In the vast majority of cases, analysis reveals that the premium being paid is wholly insufficient to maintain the policy to its maturity -- despite the fact that it's the same premium the agent said the policy would cost and the client has paid every month since they purchased the policy. Many of my clients say things to me such as, "So how can this be wrong? It must be a mistake, right?" Wrong. It's a failure to know and understand the "rules" of UL policies.
Older life insurance policies mature or "endow" at the insured's age 100. All policies issued in California since January 1, 2009 mature at age 120 or 121., although some policies will not require any premium payments after age 100. A type of cash value policy called "Whole Life Insurance" (sometimes referred to as "Ordinary" insurance) is designed with a level premium from the day it is issued to the day it endows, and if all the premiums are paid on time, and if the insured has not died by the endowment age, the policy cash value will equal the face amount of insurance, and the contract terminates by paying the face amount to the policyowner. The fundamental rule in a whole life policy is rather simple: "You pay, you die, we pay." Policies like this have been sold in America since the 1840s.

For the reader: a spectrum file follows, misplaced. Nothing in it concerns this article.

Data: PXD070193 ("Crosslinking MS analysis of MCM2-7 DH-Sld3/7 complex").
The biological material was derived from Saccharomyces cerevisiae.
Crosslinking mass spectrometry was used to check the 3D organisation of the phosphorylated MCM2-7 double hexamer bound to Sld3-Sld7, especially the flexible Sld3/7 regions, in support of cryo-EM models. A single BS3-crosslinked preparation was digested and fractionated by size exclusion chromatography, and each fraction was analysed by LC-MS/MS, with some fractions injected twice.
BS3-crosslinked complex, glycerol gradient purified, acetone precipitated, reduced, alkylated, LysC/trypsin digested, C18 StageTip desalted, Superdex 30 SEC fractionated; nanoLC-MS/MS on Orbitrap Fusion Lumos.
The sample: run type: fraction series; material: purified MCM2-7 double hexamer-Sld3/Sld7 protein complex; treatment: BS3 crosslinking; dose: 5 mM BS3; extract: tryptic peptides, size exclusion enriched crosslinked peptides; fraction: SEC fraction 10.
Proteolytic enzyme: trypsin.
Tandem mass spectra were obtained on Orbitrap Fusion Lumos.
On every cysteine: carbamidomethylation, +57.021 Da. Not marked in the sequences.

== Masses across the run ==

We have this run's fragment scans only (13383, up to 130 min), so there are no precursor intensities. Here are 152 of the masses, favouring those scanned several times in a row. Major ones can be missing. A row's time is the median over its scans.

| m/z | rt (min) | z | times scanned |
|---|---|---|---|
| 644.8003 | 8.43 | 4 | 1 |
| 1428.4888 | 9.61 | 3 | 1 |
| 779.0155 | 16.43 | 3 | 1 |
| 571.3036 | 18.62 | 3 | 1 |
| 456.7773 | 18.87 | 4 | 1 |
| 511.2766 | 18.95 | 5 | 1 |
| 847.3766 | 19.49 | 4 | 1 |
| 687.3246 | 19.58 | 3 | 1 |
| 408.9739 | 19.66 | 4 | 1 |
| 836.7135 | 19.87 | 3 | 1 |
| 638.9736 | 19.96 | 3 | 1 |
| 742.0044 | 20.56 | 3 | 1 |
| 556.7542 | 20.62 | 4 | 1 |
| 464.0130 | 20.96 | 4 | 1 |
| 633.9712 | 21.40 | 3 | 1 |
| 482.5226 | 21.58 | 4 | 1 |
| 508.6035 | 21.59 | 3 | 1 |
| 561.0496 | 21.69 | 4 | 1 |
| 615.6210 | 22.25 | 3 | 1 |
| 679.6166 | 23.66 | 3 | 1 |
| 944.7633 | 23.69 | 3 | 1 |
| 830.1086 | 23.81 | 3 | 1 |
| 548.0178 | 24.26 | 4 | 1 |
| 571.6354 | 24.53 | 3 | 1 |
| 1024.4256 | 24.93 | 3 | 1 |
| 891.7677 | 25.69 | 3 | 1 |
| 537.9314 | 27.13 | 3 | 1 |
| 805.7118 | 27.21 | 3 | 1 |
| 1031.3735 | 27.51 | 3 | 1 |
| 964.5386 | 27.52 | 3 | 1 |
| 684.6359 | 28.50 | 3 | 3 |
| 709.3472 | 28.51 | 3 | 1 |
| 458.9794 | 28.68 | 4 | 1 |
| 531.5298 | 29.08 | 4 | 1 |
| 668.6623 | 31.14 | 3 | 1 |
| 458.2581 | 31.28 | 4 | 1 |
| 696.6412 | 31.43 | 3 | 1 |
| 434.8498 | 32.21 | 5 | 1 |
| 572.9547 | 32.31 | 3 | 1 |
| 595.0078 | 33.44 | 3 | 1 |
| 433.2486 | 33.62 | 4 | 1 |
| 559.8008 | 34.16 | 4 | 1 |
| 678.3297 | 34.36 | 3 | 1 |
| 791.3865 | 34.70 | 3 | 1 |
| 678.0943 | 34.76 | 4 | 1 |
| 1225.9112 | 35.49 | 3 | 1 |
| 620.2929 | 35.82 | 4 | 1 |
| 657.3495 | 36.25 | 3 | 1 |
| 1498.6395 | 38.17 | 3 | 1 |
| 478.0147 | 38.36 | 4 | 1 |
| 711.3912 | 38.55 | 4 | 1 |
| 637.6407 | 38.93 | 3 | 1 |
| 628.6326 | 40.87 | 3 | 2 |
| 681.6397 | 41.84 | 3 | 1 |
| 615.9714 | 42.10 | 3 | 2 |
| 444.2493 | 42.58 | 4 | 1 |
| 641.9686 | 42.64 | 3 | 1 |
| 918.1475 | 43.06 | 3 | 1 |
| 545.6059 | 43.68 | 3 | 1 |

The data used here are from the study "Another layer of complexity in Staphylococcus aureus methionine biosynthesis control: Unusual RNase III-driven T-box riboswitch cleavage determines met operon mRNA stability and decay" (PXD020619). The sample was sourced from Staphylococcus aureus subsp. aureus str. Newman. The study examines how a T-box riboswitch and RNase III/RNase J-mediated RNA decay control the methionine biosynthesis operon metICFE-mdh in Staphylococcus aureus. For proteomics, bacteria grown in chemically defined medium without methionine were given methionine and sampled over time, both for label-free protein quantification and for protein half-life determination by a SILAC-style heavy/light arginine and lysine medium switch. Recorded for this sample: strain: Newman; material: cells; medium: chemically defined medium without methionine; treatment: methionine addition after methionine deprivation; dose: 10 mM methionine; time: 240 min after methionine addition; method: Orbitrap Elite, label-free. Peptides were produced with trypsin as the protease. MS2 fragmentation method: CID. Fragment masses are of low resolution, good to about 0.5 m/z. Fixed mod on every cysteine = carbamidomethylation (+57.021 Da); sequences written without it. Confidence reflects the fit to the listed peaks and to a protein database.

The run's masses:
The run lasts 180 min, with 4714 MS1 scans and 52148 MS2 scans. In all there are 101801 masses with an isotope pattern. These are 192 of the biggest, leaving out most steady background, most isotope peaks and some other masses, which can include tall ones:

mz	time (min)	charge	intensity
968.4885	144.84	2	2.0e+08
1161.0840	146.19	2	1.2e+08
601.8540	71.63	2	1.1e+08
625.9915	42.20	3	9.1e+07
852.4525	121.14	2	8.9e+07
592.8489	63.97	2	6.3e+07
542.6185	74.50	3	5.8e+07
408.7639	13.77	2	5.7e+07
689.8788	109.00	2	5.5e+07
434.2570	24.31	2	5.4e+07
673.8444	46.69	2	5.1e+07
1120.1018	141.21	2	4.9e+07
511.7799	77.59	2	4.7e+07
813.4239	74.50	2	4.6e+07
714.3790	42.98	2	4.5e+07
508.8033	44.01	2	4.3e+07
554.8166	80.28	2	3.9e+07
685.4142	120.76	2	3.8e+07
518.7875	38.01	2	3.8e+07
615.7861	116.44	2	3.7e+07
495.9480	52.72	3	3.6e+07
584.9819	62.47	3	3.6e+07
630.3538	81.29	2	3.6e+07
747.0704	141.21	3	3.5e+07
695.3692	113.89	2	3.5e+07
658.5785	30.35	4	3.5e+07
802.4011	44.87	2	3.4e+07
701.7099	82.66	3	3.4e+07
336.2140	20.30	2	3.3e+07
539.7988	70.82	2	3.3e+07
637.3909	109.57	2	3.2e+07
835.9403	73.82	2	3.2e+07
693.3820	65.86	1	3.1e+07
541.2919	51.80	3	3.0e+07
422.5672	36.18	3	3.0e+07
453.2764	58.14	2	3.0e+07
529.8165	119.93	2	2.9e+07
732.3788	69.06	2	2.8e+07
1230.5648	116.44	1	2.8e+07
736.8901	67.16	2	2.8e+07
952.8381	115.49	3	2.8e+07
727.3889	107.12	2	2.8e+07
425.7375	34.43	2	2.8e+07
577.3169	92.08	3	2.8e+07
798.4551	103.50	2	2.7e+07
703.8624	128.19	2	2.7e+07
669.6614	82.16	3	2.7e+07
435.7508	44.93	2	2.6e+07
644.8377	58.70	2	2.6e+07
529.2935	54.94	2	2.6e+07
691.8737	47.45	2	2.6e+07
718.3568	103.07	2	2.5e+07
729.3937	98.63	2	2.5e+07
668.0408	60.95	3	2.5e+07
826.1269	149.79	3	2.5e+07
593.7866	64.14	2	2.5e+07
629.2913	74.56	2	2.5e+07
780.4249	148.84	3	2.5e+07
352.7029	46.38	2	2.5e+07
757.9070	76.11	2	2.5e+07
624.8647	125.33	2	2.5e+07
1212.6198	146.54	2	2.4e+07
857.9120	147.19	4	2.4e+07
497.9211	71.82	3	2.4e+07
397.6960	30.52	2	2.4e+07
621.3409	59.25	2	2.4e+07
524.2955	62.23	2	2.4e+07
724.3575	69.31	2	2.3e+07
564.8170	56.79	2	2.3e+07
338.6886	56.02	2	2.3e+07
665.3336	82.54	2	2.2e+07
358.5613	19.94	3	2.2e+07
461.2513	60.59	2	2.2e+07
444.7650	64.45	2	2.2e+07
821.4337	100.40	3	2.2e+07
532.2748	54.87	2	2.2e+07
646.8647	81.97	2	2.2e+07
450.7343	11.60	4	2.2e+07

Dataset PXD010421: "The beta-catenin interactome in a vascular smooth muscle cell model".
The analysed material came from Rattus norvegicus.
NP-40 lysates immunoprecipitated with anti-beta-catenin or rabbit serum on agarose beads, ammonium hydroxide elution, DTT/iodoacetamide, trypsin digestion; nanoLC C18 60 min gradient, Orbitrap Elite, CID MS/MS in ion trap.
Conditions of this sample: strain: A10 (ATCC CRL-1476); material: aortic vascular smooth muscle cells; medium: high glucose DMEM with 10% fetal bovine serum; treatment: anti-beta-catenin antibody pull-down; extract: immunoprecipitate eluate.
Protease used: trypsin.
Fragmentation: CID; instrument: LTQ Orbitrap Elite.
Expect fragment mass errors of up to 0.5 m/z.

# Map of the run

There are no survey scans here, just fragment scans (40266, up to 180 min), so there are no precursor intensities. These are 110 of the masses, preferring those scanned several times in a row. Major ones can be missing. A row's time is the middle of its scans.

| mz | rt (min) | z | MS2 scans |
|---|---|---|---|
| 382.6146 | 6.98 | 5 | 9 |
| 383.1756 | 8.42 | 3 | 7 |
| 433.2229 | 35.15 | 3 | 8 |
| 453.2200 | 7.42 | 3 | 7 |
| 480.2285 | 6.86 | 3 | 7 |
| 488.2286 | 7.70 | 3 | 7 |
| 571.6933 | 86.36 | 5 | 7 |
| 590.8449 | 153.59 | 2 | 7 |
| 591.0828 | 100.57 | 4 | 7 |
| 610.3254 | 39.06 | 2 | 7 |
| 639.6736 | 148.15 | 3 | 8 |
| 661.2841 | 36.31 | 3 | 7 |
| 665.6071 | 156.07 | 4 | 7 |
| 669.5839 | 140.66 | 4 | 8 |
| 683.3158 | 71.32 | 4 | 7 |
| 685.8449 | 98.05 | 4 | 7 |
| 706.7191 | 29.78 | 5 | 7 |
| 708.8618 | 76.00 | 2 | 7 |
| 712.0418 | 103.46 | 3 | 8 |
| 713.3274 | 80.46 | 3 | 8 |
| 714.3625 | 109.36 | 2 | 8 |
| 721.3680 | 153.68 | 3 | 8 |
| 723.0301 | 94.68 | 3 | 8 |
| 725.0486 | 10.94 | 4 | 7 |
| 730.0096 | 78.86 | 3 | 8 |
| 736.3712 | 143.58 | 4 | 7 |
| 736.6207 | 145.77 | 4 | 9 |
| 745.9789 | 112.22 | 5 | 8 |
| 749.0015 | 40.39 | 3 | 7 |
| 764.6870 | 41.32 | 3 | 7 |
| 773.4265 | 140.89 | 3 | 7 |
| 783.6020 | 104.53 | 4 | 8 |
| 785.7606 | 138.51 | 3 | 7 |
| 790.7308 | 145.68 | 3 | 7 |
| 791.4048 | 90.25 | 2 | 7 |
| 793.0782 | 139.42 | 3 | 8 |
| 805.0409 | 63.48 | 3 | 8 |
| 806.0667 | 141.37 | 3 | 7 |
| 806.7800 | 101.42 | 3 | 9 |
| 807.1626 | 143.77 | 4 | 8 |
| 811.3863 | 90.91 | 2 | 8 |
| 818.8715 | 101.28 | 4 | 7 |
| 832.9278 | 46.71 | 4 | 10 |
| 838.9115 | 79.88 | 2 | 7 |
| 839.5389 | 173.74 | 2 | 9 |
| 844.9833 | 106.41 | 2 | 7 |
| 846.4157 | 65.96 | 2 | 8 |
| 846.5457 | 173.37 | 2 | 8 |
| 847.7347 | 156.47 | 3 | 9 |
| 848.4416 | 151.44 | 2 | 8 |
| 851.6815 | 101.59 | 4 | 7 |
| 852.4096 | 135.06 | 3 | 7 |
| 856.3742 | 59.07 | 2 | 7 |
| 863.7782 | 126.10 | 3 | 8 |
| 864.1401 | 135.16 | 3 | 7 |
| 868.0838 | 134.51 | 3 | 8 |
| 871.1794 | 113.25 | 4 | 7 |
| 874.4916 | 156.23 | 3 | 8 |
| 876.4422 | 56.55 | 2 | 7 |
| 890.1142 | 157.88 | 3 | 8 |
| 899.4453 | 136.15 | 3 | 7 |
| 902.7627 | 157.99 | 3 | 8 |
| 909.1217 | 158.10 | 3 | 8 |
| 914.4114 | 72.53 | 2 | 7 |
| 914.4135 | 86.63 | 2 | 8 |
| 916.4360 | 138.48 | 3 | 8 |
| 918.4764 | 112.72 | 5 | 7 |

The Rules of Universal Life are very different than those of Whole Life
But UL policies, including IUL, SGUL, and VUL, are designed with an annually increasing "Cost of Insurance" ("COI",:or rate factor), based on the age of the insured. This is equivalent to a type of term life insurance known as Annually Renewable Term, or "ART". The rate for life insurance is based on $1,000 "units". You multiply the number of units by the rate factor to determine what the premium is. On top of the premium in a UL contract may be a sales charge, and various monthly expense charges, and the cost of any riders added to the contract.